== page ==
For at least 20 years much energy had been spent complaining about or defending the name. As president, I was able to guide a process involving faculty, students and board members that eventually led to the name being changed. My major contribution was just setting parameters for the discussion and saying that we would finish our decision-making process within a year. Either we would change the name or we would not talk about the issue for the duration of my presidency. In 2003, the board unanimously approved the name California College of the Arts, with the understanding that craft, design, architecture and writing were all part of our approach to learning through the arts.
After about three years or so at CCA, I introduced the idea of an M.B.A. with a focus on design. Lots of people laughed at the idea of a business degree at an art school. Having no business background myself, I hired a faculty member, designer Nathan Shedroff, to help plan a distinctive business program that would work in our creative context. The provost (now president), Steve Beal, and the CFO, David Kirshman, were enormously helpful in launching the program, which has now received international recognition from the design and business communities.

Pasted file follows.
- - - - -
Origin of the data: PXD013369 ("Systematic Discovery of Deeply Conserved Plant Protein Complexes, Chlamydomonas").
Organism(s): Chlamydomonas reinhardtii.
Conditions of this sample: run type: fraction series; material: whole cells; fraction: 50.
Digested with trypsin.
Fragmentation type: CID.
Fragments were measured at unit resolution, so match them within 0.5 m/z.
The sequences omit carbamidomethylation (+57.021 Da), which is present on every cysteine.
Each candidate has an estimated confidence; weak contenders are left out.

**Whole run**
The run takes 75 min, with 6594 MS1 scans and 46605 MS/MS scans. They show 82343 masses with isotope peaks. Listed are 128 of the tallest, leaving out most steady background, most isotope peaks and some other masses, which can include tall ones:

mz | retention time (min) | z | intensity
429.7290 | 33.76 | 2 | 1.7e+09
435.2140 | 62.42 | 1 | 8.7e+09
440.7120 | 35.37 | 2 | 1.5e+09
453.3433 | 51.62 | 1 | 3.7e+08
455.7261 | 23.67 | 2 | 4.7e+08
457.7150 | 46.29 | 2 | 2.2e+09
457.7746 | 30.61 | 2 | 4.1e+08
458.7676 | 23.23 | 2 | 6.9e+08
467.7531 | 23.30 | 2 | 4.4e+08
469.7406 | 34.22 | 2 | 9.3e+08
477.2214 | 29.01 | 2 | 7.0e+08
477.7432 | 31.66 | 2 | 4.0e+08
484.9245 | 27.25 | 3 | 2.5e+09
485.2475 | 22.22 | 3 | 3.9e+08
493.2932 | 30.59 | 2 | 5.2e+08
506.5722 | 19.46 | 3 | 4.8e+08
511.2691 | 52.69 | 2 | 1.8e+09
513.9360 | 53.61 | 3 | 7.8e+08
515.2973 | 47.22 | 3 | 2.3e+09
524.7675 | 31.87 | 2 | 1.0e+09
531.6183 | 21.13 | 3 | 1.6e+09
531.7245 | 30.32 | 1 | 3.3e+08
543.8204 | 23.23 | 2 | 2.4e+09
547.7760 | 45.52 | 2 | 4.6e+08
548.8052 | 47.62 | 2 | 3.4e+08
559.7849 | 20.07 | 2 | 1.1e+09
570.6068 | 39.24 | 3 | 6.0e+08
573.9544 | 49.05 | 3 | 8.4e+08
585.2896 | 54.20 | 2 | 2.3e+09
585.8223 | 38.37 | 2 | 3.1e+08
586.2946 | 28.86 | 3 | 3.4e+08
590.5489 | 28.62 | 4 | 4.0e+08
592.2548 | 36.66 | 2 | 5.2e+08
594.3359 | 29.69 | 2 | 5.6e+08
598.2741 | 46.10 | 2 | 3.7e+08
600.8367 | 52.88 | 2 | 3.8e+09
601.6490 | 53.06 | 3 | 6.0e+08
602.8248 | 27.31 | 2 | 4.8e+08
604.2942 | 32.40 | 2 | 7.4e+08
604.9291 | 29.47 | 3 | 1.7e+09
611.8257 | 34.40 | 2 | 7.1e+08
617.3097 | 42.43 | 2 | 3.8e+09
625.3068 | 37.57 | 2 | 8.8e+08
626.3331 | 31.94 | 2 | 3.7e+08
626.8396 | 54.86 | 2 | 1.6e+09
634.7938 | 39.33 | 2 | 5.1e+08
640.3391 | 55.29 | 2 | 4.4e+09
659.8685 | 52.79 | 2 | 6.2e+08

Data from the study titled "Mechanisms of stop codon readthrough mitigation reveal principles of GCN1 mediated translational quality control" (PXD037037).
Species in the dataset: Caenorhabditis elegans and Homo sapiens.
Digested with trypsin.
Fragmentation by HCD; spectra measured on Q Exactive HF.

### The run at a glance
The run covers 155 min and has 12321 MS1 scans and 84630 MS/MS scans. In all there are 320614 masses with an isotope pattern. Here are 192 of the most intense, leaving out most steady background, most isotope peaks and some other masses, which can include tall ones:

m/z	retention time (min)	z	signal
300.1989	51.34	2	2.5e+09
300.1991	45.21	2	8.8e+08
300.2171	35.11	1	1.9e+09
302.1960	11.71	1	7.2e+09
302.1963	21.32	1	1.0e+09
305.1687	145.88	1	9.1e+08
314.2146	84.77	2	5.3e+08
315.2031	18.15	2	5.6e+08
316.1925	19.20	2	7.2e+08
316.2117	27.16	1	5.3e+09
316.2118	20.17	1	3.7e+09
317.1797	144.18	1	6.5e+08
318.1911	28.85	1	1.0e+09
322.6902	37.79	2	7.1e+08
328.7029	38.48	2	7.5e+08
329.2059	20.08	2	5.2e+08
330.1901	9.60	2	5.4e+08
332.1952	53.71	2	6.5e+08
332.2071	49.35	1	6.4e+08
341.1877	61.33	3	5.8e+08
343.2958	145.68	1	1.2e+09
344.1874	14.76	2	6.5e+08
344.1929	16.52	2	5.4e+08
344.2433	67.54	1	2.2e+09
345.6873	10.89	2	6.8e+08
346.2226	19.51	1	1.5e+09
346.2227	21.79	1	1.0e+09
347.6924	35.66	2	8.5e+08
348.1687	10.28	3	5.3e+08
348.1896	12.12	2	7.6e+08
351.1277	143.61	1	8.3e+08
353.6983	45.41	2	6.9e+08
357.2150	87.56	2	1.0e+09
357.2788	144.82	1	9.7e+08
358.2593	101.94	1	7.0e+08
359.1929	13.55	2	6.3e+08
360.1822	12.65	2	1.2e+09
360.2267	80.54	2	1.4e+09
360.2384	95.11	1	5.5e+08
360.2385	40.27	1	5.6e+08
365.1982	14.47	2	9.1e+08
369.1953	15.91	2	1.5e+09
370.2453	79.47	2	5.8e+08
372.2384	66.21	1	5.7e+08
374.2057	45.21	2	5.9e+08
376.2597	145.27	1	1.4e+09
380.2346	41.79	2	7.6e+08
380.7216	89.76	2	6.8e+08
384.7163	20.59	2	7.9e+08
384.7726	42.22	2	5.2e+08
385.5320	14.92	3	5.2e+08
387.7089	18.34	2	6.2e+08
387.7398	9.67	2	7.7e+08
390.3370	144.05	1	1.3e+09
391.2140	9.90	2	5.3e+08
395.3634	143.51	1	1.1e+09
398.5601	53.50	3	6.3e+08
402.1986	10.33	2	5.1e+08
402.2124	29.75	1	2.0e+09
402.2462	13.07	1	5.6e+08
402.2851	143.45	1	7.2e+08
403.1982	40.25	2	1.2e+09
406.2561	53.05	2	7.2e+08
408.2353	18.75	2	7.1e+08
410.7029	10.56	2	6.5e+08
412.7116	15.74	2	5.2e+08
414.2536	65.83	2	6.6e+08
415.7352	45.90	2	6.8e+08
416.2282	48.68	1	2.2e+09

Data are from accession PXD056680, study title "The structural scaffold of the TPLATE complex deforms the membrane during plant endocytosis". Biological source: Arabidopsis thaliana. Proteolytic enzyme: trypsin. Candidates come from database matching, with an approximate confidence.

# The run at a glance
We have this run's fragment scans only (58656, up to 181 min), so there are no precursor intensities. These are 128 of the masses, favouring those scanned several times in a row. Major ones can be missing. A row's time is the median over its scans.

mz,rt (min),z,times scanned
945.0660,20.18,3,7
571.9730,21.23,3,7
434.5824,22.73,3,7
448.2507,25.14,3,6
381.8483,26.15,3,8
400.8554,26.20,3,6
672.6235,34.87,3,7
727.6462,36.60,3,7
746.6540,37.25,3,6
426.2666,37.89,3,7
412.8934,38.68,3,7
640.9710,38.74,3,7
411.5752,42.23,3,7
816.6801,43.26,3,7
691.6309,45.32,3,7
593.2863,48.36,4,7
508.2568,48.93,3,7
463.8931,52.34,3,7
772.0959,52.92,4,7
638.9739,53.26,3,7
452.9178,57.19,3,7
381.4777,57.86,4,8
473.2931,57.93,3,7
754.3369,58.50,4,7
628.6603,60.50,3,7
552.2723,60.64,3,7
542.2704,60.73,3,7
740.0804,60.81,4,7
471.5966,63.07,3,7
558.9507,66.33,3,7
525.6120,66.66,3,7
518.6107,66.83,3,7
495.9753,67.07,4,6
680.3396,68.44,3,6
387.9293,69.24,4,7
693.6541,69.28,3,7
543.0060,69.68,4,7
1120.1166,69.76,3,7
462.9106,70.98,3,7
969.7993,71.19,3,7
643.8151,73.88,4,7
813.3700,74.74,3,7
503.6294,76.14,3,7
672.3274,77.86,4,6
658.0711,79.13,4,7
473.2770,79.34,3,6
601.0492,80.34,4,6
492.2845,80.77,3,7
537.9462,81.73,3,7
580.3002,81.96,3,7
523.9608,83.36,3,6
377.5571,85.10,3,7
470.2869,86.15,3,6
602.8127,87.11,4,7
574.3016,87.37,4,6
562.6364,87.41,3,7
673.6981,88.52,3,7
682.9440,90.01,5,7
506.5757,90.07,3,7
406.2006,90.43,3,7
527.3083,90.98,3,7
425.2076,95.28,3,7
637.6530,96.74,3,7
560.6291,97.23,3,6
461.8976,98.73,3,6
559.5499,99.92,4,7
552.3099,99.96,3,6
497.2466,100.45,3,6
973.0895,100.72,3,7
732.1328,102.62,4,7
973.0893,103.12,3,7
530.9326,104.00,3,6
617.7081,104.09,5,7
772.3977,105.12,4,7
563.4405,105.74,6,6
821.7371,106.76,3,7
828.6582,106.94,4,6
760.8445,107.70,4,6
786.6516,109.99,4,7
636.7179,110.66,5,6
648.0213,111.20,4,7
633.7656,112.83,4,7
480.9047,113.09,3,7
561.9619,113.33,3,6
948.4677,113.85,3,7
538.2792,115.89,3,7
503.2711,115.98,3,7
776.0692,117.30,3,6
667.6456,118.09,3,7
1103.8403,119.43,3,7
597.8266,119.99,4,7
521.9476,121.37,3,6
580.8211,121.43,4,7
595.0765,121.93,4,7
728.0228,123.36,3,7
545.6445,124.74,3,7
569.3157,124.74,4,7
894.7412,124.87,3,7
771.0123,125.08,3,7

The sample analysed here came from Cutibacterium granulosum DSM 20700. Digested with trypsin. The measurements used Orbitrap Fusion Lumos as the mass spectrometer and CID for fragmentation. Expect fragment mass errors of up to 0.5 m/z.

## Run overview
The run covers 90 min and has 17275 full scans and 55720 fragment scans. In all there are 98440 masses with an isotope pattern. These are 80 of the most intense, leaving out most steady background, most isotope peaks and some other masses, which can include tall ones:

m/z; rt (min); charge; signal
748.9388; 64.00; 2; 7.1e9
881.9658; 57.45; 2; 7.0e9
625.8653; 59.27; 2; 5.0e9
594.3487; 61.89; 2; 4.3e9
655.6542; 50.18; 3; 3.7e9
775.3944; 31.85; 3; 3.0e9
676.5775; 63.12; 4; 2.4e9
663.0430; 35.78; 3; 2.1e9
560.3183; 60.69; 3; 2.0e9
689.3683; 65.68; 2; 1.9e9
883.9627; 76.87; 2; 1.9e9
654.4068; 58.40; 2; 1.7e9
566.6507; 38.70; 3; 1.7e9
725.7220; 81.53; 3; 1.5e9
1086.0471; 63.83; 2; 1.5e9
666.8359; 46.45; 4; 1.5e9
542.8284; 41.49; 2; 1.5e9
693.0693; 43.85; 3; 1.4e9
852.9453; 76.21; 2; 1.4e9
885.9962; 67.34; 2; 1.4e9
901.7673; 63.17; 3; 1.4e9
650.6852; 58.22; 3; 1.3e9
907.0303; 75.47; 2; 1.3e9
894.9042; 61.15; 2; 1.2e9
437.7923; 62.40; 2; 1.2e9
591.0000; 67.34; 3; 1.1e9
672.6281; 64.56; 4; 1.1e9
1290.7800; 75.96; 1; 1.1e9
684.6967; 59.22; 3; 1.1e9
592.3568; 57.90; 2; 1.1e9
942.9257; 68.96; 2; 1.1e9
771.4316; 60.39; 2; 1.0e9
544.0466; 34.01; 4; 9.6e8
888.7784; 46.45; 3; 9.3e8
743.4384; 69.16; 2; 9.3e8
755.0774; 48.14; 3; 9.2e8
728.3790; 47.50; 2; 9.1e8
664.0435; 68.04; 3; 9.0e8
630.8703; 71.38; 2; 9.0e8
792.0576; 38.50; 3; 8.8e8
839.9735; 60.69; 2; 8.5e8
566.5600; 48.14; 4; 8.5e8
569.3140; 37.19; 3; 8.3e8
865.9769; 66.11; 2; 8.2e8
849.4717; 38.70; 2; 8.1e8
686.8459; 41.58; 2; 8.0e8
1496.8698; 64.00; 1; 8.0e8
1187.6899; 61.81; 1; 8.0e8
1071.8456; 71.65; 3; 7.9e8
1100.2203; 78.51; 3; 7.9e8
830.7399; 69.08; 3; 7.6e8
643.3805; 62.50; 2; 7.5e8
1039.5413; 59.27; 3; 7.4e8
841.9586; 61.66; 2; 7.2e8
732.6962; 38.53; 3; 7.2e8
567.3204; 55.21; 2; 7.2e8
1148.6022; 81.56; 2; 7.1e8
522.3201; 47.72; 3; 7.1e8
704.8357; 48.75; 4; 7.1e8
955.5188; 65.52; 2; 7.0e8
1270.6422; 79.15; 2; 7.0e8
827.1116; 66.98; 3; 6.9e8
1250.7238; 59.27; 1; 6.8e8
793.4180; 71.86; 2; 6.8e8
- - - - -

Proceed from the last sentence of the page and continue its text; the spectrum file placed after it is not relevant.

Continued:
We brought the program for detailed discussion with more faculty members only after we had done quite a lot of planning -- and knew that we would not spend very much money in advance. Before launching the program, nobody else at the institution would have been invested in its success. If we had asked for a vote, we would have lost. Now, with allied programs, a larger faculty and successful alumni, the graduate Design Business program is an important part of the wonderfully eclectic CCA mix.